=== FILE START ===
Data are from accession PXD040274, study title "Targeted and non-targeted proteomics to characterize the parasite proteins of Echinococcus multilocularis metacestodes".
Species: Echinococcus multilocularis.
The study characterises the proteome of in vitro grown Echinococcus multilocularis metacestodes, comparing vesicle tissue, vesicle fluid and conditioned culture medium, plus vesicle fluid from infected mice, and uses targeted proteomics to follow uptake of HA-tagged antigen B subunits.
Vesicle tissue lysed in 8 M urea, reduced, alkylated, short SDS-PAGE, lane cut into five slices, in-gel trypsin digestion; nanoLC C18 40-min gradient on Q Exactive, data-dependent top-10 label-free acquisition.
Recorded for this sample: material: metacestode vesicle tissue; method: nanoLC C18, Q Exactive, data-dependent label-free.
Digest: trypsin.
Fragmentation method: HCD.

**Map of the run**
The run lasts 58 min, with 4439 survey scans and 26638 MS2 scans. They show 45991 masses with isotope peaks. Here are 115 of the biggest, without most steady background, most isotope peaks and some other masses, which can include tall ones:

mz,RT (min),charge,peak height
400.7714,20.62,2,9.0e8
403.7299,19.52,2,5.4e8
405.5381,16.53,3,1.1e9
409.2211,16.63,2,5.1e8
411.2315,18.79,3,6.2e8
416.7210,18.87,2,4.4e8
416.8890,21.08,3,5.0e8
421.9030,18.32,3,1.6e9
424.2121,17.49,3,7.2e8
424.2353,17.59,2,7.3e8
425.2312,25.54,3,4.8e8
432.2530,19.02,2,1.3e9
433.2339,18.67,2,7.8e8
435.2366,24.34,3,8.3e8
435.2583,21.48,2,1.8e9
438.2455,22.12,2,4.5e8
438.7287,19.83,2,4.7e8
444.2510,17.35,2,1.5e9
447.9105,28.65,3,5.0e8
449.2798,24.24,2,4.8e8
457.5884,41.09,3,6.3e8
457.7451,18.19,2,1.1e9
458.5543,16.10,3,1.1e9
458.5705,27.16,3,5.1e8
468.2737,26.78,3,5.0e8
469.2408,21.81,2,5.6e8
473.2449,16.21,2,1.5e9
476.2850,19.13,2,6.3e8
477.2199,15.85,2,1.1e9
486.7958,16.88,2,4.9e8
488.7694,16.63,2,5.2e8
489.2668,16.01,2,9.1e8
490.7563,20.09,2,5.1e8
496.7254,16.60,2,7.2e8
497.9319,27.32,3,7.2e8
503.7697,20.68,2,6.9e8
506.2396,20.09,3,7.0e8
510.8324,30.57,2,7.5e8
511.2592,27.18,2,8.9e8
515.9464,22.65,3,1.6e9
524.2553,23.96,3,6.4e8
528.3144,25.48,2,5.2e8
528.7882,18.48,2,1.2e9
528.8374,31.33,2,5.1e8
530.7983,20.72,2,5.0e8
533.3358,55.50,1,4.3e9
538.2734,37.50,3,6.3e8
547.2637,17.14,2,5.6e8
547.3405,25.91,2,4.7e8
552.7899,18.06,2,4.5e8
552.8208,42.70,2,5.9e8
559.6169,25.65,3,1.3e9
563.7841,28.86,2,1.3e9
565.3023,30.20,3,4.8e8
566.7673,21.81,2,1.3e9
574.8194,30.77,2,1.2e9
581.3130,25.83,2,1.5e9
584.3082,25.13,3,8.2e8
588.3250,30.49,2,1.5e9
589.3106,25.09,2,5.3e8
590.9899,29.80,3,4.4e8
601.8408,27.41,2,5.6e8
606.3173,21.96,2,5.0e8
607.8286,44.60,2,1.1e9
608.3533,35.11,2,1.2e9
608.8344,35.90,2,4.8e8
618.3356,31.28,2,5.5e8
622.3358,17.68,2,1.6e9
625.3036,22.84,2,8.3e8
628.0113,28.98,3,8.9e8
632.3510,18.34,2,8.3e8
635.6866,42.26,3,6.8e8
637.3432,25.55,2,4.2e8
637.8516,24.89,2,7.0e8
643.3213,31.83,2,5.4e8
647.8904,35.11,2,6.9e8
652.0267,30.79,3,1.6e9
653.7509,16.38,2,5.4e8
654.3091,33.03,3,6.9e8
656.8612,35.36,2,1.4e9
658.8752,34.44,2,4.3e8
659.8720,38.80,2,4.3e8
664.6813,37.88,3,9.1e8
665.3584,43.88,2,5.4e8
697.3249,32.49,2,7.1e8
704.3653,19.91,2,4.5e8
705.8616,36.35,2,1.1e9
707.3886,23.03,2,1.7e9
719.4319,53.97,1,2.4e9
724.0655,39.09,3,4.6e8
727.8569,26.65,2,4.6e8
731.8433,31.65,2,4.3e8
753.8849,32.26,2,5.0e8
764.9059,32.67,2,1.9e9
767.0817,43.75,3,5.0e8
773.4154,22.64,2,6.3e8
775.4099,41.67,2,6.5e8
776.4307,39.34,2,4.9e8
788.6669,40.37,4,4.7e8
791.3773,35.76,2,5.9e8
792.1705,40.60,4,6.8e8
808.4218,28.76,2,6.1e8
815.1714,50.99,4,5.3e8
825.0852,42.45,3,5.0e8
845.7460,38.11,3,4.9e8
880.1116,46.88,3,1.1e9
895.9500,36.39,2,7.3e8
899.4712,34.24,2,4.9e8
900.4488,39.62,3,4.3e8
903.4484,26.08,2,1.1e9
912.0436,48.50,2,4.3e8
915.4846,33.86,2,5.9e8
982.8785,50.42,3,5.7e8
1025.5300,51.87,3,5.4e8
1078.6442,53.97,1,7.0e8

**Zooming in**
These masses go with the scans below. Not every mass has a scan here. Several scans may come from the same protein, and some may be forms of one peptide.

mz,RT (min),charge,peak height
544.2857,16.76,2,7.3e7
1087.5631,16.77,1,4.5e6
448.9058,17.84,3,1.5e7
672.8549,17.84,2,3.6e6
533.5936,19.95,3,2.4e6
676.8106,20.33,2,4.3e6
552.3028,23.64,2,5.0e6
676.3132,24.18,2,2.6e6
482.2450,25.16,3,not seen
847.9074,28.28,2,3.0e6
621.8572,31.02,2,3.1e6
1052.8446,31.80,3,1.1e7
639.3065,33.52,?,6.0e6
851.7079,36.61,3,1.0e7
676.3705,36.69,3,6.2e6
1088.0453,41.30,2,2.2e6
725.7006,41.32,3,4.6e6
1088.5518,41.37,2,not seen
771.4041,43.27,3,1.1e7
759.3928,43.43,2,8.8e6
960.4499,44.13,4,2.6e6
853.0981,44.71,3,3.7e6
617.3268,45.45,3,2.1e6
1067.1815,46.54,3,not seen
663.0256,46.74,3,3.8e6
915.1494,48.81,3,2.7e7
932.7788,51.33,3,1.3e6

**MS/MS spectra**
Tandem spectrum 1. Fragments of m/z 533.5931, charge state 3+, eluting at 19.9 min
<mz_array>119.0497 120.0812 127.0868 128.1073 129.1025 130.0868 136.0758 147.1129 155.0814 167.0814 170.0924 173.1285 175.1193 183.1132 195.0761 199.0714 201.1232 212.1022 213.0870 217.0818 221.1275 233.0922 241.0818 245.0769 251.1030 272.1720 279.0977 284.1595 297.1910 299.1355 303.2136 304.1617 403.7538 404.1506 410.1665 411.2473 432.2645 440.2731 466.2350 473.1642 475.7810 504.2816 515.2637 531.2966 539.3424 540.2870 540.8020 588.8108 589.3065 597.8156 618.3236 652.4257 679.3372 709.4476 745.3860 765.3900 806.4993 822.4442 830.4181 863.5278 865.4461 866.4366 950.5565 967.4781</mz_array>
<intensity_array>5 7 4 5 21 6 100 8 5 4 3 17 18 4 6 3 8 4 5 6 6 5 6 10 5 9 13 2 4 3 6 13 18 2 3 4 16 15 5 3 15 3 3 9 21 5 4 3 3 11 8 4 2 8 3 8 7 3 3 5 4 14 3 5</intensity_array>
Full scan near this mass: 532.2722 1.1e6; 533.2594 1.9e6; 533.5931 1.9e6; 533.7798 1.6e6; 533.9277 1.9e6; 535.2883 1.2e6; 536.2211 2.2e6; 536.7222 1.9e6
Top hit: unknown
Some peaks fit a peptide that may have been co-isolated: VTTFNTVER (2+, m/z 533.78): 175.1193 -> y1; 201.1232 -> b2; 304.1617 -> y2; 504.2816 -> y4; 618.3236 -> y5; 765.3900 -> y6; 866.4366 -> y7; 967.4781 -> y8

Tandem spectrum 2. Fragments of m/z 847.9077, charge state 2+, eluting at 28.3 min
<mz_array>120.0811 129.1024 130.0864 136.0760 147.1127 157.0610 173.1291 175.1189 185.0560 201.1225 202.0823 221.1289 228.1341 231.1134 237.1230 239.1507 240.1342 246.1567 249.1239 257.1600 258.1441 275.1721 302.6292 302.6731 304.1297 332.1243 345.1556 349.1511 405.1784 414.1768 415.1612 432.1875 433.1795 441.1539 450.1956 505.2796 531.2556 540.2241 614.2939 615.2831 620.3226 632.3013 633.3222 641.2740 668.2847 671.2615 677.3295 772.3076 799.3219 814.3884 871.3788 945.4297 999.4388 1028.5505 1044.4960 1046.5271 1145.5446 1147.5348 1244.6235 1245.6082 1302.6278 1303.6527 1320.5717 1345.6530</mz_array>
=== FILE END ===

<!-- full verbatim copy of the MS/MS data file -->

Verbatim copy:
Data are from accession PXD040274, study title "Targeted and non-targeted proteomics to characterize the parasite proteins of Echinococcus multilocularis metacestodes".
Species: Echinococcus multilocularis.
The study characterises the proteome of in vitro grown Echinococcus multilocularis metacestodes, comparing vesicle tissue, vesicle fluid and conditioned culture medium, plus vesicle fluid from infected mice, and uses targeted proteomics to follow uptake of HA-tagged antigen B subunits.
Vesicle tissue lysed in 8 M urea, reduced, alkylated, short SDS-PAGE, lane cut into five slices, in-gel trypsin digestion; nanoLC C18 40-min gradient on Q Exactive, data-dependent top-10 label-free acquisition.
Recorded for this sample: material: metacestode vesicle tissue; method: nanoLC C18, Q Exactive, data-dependent label-free.
Digest: trypsin.
Fragmentation method: HCD.

**Map of the run**
The run lasts 58 min, with 4439 survey scans and 26638 MS2 scans. They show 45991 masses with isotope peaks. Here are 115 of the biggest, without most steady background, most isotope peaks and some other masses, which can include tall ones:

mz,RT (min),charge,peak height
400.7714,20.62,2,9.0e8
403.7299,19.52,2,5.4e8
405.5381,16.53,3,1.1e9
409.2211,16.63,2,5.1e8
411.2315,18.79,3,6.2e8
416.7210,18.87,2,4.4e8
416.8890,21.08,3,5.0e8
421.9030,18.32,3,1.6e9
424.2121,17.49,3,7.2e8
424.2353,17.59,2,7.3e8
425.2312,25.54,3,4.8e8
432.2530,19.02,2,1.3e9
433.2339,18.67,2,7.8e8
435.2366,24.34,3,8.3e8
435.2583,21.48,2,1.8e9
438.2455,22.12,2,4.5e8
438.7287,19.83,2,4.7e8
444.2510,17.35,2,1.5e9
447.9105,28.65,3,5.0e8
449.2798,24.24,2,4.8e8
457.5884,41.09,3,6.3e8
457.7451,18.19,2,1.1e9
458.5543,16.10,3,1.1e9
458.5705,27.16,3,5.1e8
468.2737,26.78,3,5.0e8
469.2408,21.81,2,5.6e8
473.2449,16.21,2,1.5e9
476.2850,19.13,2,6.3e8
477.2199,15.85,2,1.1e9
486.7958,16.88,2,4.9e8
488.7694,16.63,2,5.2e8
489.2668,16.01,2,9.1e8
490.7563,20.09,2,5.1e8
496.7254,16.60,2,7.2e8
497.9319,27.32,3,7.2e8
503.7697,20.68,2,6.9e8
506.2396,20.09,3,7.0e8
510.8324,30.57,2,7.5e8
511.2592,27.18,2,8.9e8
515.9464,22.65,3,1.6e9
524.2553,23.96,3,6.4e8
528.3144,25.48,2,5.2e8
528.7882,18.48,2,1.2e9
528.8374,31.33,2,5.1e8
530.7983,20.72,2,5.0e8
533.3358,55.50,1,4.3e9
538.2734,37.50,3,6.3e8
547.2637,17.14,2,5.6e8
547.3405,25.91,2,4.7e8
552.7899,18.06,2,4.5e8
552.8208,42.70,2,5.9e8
559.6169,25.65,3,1.3e9
563.7841,28.86,2,1.3e9
565.3023,30.20,3,4.8e8
566.7673,21.81,2,1.3e9
574.8194,30.77,2,1.2e9
581.3130,25.83,2,1.5e9
584.3082,25.13,3,8.2e8
588.3250,30.49,2,1.5e9
589.3106,25.09,2,5.3e8
590.9899,29.80,3,4.4e8
601.8408,27.41,2,5.6e8
606.3173,21.96,2,5.0e8
607.8286,44.60,2,1.1e9
608.3533,35.11,2,1.2e9
608.8344,35.90,2,4.8e8
618.3356,31.28,2,5.5e8
622.3358,17.68,2,1.6e9
625.3036,22.84,2,8.3e8
628.0113,28.98,3,8.9e8
632.3510,18.34,2,8.3e8
635.6866,42.26,3,6.8e8
637.3432,25.55,2,4.2e8
637.8516,24.89,2,7.0e8
643.3213,31.83,2,5.4e8
647.8904,35.11,2,6.9e8
652.0267,30.79,3,1.6e9
653.7509,16.38,2,5.4e8
654.3091,33.03,3,6.9e8
656.8612,35.36,2,1.4e9
658.8752,34.44,2,4.3e8
659.8720,38.80,2,4.3e8
664.6813,37.88,3,9.1e8
665.3584,43.88,2,5.4e8
697.3249,32.49,2,7.1e8
704.3653,19.91,2,4.5e8
705.8616,36.35,2,1.1e9
707.3886,23.03,2,1.7e9
719.4319,53.97,1,2.4e9
724.0655,39.09,3,4.6e8
727.8569,26.65,2,4.6e8
731.8433,31.65,2,4.3e8
753.8849,32.26,2,5.0e8
764.9059,32.67,2,1.9e9
767.0817,43.75,3,5.0e8
773.4154,22.64,2,6.3e8
775.4099,41.67,2,6.5e8
776.4307,39.34,2,4.9e8
788.6669,40.37,4,4.7e8
791.3773,35.76,2,5.9e8
792.1705,40.60,4,6.8e8
808.4218,28.76,2,6.1e8
815.1714,50.99,4,5.3e8
825.0852,42.45,3,5.0e8
845.7460,38.11,3,4.9e8
880.1116,46.88,3,1.1e9
895.9500,36.39,2,7.3e8
899.4712,34.24,2,4.9e8
900.4488,39.62,3,4.3e8
903.4484,26.08,2,1.1e9
912.0436,48.50,2,4.3e8
915.4846,33.86,2,5.9e8
982.8785,50.42,3,5.7e8
1025.5300,51.87,3,5.4e8
1078.6442,53.97,1,7.0e8

**Zooming in**
These masses go with the scans below. Not every mass has a scan here. Several scans may come from the same protein, and some may be forms of one peptide.

mz,RT (min),charge,peak height
544.2857,16.76,2,7.3e7
1087.5631,16.77,1,4.5e6
448.9058,17.84,3,1.5e7
672.8549,17.84,2,3.6e6
533.5936,19.95,3,2.4e6
676.8106,20.33,2,4.3e6
552.3028,23.64,2,5.0e6
676.3132,24.18,2,2.6e6
482.2450,25.16,3,not seen
847.9074,28.28,2,3.0e6
621.8572,31.02,2,3.1e6
1052.8446,31.80,3,1.1e7
639.3065,33.52,?,6.0e6
851.7079,36.61,3,1.0e7
676.3705,36.69,3,6.2e6
1088.0453,41.30,2,2.2e6
725.7006,41.32,3,4.6e6
1088.5518,41.37,2,not seen
771.4041,43.27,3,1.1e7
759.3928,43.43,2,8.8e6
960.4499,44.13,4,2.6e6
853.0981,44.71,3,3.7e6
617.3268,45.45,3,2.1e6
1067.1815,46.54,3,not seen
663.0256,46.74,3,3.8e6
915.1494,48.81,3,2.7e7
932.7788,51.33,3,1.3e6

**MS/MS spectra**
Tandem spectrum 1. Fragments of m/z 533.5931, charge state 3+, eluting at 19.9 min
<mz_array>119.0497 120.0812 127.0868 128.1073 129.1025 130.0868 136.0758 147.1129 155.0814 167.0814 170.0924 173.1285 175.1193 183.1132 195.0761 199.0714 201.1232 212.1022 213.0870 217.0818 221.1275 233.0922 241.0818 245.0769 251.1030 272.1720 279.0977 284.1595 297.1910 299.1355 303.2136 304.1617 403.7538 404.1506 410.1665 411.2473 432.2645 440.2731 466.2350 473.1642 475.7810 504.2816 515.2637 531.2966 539.3424 540.2870 540.8020 588.8108 589.3065 597.8156 618.3236 652.4257 679.3372 709.4476 745.3860 765.3900 806.4993 822.4442 830.4181 863.5278 865.4461 866.4366 950.5565 967.4781</mz_array>
<intensity_array>5 7 4 5 21 6 100 8 5 4 3 17 18 4 6 3 8 4 5 6 6 5 6 10 5 9 13 2 4 3 6 13 18 2 3 4 16 15 5 3 15 3 3 9 21 5 4 3 3 11 8 4 2 8 3 8 7 3 3 5 4 14 3 5</intensity_array>
Full scan near this mass: 532.2722 1.1e6; 533.2594 1.9e6; 533.5931 1.9e6; 533.7798 1.6e6; 533.9277 1.9e6; 535.2883 1.2e6; 536.2211 2.2e6; 536.7222 1.9e6
Top hit: unknown
Some peaks fit a peptide that may have been co-isolated: VTTFNTVER (2+, m/z 533.78): 175.1193 -> y1; 201.1232 -> b2; 304.1617 -> y2; 504.2816 -> y4; 618.3236 -> y5; 765.3900 -> y6; 866.4366 -> y7; 967.4781 -> y8

Tandem spectrum 2. Fragments of m/z 847.9077, charge state 2+, eluting at 28.3 min
<mz_array>120.0811 129.1024 130.0864 136.0760 147.1127 157.0610 173.1291 175.1189 185.0560 201.1225 202.0823 221.1289 228.1341 231.1134 237.1230 239.1507 240.1342 246.1567 249.1239 257.1600 258.1441 275.1721 302.6292 302.6731 304.1297 332.1243 345.1556 349.1511 405.1784 414.1768 415.1612 432.1875 433.1795 441.1539 450.1956 505.2796 531.2556 540.2241 614.2939 615.2831 620.3226 632.3013 633.3222 641.2740 668.2847 671.2615 677.3295 772.3076 799.3219 814.3884 871.3788 945.4297 999.4388 1028.5505 1044.4960 1046.5271 1145.5446 1147.5348 1244.6235 1245.6082 1302.6278 1303.6527 1320.5717 1345.6530</mz_array>